Consider this a follow-up to Devyn’s fantastic post on The Lottery of Spiritual Experiences.  In that post, Devyn refers to hiking in the mountains as a context for spiritual experiences, which really resonated with me.  I have come to believe over time that a lot of the pride that keeps us from having spiritual experiences is made possible and/or facilitated by brain chemistry.

Some years ago, I talked with a friend of mine in Santa Cruz, California, who had taken the drug ecstasy.  He took an interest in it after an experience in high school where he was at a beach party and the high school bully showed up at the party.   Everyone was expecting the guy to pick a fight and clobber someone like he normally did, but instead the guy went around to people at the party, apologizing profusely and sincerely for every mean thing he had ever said or done to each person there.  My friend said he was mystified by what he was seeing, until someone explained that this bully was on ecstasy.  Ecstasy, used in psychotherapy, has been called an “empathogen” for its ability to strip a person temporarily of their pride and help them see the word with an immense amount of humility and empathy.  My friend took an interest in the drug and tried it, and he told me his feelings while on ecstasy- he said it was the closest he had ever felt to God, and he also had a strong awareness during the experience that what he was doing was wrong, like he was cheating to get a revelation.

I have never tried ecstasy, but I have experienced a “humbling” change in my physiology (endorphine rush?) while doing hard exercise, especially climbing mountains.  There is something about a brutal, sustained workout that changes our chemistry and breaks down our pride, just like fasting.  For that reason, it doesn’t surprise me that some of the greatest spiritual epiphanies ever recorded — think Moses, Nephi, Elijah, the brother of Jared, the Transfiguration, etc. –  have come on the tops of mountains, when the prophet’s body is broken down from physical exertion.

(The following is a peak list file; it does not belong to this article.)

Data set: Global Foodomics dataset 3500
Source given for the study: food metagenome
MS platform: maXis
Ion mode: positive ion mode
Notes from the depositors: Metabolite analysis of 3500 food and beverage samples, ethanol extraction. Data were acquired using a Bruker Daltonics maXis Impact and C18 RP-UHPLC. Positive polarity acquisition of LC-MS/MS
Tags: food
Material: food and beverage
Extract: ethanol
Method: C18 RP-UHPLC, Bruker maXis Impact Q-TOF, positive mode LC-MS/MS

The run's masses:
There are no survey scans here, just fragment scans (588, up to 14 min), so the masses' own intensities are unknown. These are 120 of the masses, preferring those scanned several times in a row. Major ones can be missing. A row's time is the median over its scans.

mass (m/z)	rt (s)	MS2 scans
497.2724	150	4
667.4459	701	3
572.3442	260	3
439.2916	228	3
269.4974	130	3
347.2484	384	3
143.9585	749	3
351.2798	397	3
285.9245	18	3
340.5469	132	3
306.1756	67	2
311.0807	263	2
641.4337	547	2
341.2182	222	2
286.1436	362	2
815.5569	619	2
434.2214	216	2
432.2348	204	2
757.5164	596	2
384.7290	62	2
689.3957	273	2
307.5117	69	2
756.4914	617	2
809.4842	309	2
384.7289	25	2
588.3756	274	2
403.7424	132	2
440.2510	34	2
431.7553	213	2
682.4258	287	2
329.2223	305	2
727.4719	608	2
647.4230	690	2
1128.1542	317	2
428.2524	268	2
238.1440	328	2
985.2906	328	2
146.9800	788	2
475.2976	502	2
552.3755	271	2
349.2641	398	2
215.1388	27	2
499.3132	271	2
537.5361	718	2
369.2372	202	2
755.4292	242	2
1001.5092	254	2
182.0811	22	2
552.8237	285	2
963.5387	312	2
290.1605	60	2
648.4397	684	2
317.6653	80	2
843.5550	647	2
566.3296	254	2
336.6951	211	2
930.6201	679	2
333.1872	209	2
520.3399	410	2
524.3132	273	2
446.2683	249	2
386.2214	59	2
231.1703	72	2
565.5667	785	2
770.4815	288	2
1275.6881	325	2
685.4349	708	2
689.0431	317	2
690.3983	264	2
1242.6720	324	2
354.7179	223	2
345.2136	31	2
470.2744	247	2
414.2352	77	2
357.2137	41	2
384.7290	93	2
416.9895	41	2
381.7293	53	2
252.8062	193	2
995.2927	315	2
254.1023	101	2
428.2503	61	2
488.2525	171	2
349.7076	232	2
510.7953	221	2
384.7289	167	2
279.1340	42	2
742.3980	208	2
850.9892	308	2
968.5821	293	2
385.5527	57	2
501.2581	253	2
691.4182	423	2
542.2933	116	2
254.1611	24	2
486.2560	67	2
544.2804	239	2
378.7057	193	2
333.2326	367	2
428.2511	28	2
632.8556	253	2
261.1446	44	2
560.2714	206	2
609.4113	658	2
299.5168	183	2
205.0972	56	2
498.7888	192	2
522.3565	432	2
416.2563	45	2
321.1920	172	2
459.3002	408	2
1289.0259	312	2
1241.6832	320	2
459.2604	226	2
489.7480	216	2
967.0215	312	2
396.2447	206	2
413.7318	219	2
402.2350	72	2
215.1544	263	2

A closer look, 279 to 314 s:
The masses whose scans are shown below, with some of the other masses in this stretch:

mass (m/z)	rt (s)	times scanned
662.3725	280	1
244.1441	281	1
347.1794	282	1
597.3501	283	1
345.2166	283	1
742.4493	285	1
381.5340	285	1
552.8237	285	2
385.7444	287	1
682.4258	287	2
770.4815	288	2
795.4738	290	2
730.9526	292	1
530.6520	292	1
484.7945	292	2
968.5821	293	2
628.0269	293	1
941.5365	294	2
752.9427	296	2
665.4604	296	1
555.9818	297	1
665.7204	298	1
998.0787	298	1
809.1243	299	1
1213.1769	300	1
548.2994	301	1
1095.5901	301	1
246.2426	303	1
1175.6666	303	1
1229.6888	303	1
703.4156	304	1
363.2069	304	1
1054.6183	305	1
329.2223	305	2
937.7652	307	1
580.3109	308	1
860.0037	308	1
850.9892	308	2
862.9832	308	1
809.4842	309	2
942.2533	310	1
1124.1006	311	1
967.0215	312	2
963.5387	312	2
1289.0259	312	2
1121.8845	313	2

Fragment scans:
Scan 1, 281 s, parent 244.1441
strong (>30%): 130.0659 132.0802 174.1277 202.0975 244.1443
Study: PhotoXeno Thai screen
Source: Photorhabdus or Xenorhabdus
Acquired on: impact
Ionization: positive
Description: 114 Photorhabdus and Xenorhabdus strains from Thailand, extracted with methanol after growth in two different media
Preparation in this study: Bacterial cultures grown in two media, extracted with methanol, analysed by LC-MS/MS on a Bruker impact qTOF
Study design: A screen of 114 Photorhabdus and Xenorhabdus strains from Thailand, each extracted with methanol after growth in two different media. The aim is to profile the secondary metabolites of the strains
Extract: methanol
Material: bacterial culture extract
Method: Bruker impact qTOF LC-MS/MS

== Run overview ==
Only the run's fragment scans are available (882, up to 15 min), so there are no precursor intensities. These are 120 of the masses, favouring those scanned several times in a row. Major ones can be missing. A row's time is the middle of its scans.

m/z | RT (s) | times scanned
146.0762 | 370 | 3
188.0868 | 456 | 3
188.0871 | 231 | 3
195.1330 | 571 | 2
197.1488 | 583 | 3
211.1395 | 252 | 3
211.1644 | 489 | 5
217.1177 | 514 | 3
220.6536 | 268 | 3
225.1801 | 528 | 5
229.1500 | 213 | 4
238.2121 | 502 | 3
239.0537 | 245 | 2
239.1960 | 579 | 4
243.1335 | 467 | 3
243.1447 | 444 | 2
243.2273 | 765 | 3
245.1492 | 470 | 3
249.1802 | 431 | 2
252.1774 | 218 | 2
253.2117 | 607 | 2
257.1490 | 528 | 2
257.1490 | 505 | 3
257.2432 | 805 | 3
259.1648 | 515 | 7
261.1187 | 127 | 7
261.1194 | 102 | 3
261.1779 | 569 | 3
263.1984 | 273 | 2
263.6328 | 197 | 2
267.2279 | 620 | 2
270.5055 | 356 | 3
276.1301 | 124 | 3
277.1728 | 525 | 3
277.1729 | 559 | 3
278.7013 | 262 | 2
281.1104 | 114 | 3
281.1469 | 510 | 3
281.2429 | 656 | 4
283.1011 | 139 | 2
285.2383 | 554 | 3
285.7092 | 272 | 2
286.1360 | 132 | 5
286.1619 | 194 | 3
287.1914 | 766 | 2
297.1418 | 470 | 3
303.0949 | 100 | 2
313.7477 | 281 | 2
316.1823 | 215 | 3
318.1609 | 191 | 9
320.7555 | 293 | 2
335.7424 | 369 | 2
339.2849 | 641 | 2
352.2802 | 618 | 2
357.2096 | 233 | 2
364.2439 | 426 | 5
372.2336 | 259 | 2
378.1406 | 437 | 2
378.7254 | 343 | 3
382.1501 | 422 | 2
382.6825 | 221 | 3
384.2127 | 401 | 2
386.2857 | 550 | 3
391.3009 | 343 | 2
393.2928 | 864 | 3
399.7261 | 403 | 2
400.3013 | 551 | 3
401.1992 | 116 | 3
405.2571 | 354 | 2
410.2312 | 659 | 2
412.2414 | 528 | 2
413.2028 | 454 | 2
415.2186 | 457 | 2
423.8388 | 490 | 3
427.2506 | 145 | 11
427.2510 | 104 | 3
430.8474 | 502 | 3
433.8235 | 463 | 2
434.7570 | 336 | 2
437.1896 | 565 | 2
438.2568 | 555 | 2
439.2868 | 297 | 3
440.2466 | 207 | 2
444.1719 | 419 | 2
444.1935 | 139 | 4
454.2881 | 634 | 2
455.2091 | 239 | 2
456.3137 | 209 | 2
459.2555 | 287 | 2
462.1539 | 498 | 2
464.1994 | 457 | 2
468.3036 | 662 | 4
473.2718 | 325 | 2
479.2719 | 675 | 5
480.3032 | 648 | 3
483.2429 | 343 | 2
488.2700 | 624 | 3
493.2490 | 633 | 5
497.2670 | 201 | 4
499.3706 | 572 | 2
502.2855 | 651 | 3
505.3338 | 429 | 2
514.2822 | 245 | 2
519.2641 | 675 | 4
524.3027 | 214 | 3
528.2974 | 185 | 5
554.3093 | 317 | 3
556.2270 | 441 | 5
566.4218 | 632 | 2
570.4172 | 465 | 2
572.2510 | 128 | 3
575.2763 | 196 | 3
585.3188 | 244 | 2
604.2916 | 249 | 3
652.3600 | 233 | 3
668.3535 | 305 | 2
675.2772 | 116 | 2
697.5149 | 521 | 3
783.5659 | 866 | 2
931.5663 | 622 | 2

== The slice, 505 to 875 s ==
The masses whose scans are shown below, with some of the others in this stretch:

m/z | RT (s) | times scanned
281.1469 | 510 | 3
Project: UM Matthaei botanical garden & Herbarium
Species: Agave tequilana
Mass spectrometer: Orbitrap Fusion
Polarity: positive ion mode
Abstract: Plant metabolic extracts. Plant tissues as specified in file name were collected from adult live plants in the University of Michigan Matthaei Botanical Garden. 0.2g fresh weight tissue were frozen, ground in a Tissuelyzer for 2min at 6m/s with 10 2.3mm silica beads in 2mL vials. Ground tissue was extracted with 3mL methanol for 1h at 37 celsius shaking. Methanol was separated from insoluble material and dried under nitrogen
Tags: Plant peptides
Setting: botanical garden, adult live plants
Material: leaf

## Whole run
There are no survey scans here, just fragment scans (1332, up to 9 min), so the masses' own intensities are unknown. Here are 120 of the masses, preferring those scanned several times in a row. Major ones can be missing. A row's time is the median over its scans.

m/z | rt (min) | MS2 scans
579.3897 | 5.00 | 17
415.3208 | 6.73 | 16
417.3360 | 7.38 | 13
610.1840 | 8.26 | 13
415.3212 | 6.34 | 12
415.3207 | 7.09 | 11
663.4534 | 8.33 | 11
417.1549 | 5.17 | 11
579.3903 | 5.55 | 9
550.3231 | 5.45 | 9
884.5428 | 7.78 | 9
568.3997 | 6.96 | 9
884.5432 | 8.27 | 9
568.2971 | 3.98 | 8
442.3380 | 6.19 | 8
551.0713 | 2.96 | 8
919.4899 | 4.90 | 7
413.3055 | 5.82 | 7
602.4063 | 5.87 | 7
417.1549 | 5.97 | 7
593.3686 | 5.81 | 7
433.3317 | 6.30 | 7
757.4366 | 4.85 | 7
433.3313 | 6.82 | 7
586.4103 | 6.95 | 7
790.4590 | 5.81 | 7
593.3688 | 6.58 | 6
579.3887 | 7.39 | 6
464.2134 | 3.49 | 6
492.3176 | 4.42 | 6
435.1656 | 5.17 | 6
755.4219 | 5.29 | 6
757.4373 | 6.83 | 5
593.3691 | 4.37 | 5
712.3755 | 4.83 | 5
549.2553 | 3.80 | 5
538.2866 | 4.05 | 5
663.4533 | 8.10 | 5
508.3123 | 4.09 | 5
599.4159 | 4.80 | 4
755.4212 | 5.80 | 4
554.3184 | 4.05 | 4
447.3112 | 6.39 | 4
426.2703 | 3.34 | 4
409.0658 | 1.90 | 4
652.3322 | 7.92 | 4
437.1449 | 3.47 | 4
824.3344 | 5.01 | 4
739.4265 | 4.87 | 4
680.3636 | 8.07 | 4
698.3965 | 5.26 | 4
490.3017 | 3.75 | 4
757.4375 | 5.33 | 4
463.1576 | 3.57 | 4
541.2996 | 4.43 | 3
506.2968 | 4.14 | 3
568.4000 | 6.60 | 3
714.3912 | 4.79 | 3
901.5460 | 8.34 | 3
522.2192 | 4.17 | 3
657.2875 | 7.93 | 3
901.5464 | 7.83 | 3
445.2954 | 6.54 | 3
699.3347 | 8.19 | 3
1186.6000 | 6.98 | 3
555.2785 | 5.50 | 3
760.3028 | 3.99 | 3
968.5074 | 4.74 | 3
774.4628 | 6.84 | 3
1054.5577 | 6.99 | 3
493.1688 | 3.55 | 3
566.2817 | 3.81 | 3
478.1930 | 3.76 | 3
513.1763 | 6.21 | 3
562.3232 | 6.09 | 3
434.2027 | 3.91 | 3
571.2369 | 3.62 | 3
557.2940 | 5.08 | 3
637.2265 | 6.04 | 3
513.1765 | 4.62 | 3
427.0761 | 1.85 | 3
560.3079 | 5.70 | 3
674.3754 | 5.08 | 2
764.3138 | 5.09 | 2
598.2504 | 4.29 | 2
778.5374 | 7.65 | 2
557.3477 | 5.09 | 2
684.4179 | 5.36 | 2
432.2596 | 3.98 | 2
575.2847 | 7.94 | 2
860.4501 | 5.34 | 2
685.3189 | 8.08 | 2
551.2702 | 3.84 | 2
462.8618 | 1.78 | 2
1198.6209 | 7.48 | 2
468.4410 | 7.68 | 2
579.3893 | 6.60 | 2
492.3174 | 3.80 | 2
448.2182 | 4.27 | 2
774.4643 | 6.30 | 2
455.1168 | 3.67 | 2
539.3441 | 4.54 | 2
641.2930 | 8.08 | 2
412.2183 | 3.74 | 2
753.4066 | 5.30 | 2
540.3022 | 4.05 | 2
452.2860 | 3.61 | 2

One of the most spiritual people I have ever met, my former stake president, used to do a demanding mountain bike ride every morning, and he would stop in the hills in the middle of his rides and say his morning prayers in the woods.  Elder Maxwell used to talk about his fondness for racquetball, and he once said “what I do in there (pointing to the gym) is what allows me to do what I do in there (pointing to the Church Office Building).  On my mission, Elder Joe J. Christensen told our mission in a conference that it was important to try to stay healthy because when our bodies are sick or unhealthy, it can impede our ability to receive revelation.

When Devyn wrote his posting on spiritual experiences, I had just been on a 20-mile bike ride on some long, painful hills in the Shenandoah mountains.  When I arrived home my wife asked me how I was feeling, and I responded “I feel like I want to repent.”  That was exactly how I felt- humbled, eager to live right, and very, very happy.


 Backside of Mt. Whitney (California)

From Mount Juneau (Alaska)